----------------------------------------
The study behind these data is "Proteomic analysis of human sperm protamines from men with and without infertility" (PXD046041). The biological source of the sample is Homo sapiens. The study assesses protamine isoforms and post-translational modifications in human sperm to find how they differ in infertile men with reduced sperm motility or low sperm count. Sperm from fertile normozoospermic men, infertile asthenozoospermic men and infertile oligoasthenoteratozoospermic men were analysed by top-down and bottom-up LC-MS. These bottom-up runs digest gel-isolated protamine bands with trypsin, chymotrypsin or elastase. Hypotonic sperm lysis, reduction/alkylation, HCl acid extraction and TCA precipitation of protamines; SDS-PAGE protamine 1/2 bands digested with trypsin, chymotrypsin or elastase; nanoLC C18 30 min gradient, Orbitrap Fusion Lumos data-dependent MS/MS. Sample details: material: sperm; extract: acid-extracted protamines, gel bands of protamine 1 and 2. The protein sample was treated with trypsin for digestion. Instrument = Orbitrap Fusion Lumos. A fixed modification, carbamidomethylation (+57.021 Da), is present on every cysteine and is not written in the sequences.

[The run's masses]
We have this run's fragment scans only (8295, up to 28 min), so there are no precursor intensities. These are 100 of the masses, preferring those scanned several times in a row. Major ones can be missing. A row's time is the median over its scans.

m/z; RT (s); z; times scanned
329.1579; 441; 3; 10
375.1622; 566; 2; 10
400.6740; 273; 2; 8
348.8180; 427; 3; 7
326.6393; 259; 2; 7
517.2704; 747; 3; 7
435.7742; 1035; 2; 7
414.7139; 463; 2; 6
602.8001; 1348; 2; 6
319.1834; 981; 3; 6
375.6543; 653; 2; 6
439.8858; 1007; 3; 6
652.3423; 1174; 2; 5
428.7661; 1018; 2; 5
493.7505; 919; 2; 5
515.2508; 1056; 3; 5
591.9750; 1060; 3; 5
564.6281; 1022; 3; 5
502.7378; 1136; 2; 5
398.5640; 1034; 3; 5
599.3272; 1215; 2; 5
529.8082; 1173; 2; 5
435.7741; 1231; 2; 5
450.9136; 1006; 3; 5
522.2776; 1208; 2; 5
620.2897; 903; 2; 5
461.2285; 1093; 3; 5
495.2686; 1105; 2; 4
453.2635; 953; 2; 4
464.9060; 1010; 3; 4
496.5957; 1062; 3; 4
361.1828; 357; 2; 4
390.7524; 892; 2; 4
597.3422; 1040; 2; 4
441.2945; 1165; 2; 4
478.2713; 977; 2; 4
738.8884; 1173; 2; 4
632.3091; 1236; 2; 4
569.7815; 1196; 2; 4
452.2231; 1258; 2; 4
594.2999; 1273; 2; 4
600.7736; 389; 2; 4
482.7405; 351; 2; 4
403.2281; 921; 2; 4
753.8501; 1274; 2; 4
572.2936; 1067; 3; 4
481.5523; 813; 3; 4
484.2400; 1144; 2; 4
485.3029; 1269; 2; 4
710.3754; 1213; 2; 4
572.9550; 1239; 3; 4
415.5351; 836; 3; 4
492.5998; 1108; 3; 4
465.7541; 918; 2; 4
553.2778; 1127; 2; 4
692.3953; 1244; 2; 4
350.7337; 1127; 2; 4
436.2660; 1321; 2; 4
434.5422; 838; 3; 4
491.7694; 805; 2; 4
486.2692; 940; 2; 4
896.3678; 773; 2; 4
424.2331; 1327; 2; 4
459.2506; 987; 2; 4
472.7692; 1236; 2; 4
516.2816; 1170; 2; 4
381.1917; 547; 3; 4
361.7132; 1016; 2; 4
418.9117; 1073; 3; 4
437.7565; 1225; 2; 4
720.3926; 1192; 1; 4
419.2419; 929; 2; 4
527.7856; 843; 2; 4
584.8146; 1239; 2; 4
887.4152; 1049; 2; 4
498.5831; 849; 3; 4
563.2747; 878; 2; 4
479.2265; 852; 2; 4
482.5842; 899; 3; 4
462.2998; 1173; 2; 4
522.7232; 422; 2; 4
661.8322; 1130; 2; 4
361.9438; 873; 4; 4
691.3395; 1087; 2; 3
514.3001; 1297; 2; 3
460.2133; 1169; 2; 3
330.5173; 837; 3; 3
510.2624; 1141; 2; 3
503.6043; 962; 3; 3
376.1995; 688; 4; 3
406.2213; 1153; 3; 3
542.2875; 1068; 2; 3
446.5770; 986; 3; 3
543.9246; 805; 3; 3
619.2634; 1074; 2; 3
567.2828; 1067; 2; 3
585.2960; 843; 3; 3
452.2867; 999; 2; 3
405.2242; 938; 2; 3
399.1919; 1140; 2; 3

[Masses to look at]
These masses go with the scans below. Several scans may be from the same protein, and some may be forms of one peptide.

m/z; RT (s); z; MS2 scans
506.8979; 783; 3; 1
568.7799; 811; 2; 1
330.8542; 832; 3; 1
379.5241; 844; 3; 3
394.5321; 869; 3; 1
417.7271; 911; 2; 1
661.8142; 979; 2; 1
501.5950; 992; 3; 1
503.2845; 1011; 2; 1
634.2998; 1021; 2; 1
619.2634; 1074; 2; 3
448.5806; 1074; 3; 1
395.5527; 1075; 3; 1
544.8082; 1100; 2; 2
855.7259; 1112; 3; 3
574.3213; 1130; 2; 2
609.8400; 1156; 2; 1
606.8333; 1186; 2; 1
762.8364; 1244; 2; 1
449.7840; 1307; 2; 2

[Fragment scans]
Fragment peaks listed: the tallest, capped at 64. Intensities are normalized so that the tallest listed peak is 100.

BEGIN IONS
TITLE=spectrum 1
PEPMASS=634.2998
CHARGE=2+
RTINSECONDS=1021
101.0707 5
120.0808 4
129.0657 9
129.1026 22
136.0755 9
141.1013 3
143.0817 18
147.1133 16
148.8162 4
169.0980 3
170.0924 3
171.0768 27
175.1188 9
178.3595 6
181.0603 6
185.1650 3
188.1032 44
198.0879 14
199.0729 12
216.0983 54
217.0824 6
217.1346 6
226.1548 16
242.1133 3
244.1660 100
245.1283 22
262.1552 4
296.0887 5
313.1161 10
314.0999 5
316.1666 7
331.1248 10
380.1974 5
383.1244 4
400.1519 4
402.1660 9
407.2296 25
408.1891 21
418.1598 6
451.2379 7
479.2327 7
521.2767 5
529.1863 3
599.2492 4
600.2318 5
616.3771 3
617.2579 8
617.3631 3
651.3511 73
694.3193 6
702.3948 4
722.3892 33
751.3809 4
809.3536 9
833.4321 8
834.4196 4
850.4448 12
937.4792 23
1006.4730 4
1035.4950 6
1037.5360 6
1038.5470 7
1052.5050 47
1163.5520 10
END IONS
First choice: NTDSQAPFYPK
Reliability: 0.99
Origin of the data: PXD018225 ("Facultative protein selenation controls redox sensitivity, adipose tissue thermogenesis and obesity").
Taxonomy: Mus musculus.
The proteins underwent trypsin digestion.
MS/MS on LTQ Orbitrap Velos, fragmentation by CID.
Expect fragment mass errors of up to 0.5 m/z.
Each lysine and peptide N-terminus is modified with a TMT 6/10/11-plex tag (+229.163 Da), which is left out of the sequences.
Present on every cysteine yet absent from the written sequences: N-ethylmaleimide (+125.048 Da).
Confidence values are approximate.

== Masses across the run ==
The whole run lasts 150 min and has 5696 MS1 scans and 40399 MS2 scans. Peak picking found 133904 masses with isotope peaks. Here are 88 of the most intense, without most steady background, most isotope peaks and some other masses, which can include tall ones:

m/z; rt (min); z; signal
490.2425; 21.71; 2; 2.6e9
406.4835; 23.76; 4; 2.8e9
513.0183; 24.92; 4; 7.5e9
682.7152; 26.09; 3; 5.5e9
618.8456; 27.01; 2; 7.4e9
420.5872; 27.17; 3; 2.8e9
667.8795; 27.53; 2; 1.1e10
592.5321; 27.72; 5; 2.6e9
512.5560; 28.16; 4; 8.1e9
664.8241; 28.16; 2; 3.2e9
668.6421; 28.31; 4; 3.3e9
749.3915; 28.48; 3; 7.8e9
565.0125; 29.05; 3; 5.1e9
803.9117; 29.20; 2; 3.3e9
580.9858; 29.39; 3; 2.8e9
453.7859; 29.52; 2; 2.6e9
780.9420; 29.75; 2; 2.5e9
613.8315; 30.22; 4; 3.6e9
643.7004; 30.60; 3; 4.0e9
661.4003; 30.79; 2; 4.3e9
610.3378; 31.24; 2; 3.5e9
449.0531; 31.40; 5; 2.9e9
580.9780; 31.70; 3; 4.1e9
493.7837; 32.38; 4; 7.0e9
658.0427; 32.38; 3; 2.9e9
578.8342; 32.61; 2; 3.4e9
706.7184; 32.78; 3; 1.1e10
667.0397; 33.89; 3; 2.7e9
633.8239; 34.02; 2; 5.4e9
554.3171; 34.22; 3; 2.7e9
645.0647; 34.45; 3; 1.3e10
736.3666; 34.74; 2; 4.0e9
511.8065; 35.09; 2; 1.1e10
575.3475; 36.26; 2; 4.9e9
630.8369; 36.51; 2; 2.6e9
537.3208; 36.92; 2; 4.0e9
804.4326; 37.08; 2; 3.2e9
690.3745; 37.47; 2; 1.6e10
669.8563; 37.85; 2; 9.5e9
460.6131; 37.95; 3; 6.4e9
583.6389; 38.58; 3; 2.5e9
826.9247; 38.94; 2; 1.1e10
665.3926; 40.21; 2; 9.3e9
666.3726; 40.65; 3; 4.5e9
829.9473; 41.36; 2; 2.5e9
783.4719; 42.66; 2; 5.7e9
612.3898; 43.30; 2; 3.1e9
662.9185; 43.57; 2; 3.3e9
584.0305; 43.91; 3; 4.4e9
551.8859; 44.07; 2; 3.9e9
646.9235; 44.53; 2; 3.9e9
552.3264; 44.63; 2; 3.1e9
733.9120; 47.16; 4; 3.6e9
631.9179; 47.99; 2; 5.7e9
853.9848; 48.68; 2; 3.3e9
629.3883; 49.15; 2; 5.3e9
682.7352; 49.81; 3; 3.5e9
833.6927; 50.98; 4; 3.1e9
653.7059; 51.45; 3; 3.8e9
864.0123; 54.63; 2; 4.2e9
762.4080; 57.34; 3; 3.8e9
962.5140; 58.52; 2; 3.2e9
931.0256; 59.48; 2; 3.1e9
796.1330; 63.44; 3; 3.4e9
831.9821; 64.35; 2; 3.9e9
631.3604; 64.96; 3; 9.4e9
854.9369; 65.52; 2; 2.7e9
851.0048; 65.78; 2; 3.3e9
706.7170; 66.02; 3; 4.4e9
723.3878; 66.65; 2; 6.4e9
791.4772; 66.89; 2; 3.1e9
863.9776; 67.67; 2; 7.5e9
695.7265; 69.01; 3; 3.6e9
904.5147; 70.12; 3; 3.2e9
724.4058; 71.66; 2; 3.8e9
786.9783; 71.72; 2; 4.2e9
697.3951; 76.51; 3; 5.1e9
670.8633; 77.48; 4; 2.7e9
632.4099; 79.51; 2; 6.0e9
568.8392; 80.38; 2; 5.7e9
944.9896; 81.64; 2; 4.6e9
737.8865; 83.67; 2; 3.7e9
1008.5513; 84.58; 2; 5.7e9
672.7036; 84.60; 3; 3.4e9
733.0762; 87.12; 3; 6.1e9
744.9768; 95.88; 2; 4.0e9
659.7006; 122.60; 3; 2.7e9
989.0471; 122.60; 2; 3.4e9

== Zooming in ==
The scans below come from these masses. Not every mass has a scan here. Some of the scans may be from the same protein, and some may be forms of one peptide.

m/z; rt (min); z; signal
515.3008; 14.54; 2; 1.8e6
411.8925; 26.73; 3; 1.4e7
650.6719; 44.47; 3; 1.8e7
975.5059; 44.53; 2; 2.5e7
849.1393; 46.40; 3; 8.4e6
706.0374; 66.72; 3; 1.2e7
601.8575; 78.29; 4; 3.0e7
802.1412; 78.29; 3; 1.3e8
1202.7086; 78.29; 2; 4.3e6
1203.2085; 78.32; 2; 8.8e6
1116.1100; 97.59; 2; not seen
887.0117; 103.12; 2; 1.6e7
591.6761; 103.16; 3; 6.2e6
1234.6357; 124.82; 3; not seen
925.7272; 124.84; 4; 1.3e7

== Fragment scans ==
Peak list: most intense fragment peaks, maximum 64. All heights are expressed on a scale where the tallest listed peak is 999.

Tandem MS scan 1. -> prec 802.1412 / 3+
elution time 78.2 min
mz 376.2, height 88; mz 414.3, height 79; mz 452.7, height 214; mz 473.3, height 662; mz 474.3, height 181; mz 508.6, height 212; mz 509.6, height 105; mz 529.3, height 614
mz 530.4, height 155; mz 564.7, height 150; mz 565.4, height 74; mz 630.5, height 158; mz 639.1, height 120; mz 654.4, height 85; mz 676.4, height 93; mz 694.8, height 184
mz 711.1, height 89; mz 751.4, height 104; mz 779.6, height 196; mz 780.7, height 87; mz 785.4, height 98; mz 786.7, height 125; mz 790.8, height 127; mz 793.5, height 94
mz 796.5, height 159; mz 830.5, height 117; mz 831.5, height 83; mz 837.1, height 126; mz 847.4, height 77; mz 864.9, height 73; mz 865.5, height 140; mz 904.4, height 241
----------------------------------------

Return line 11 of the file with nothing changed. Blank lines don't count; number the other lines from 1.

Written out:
435.7742; 1035; 2; 7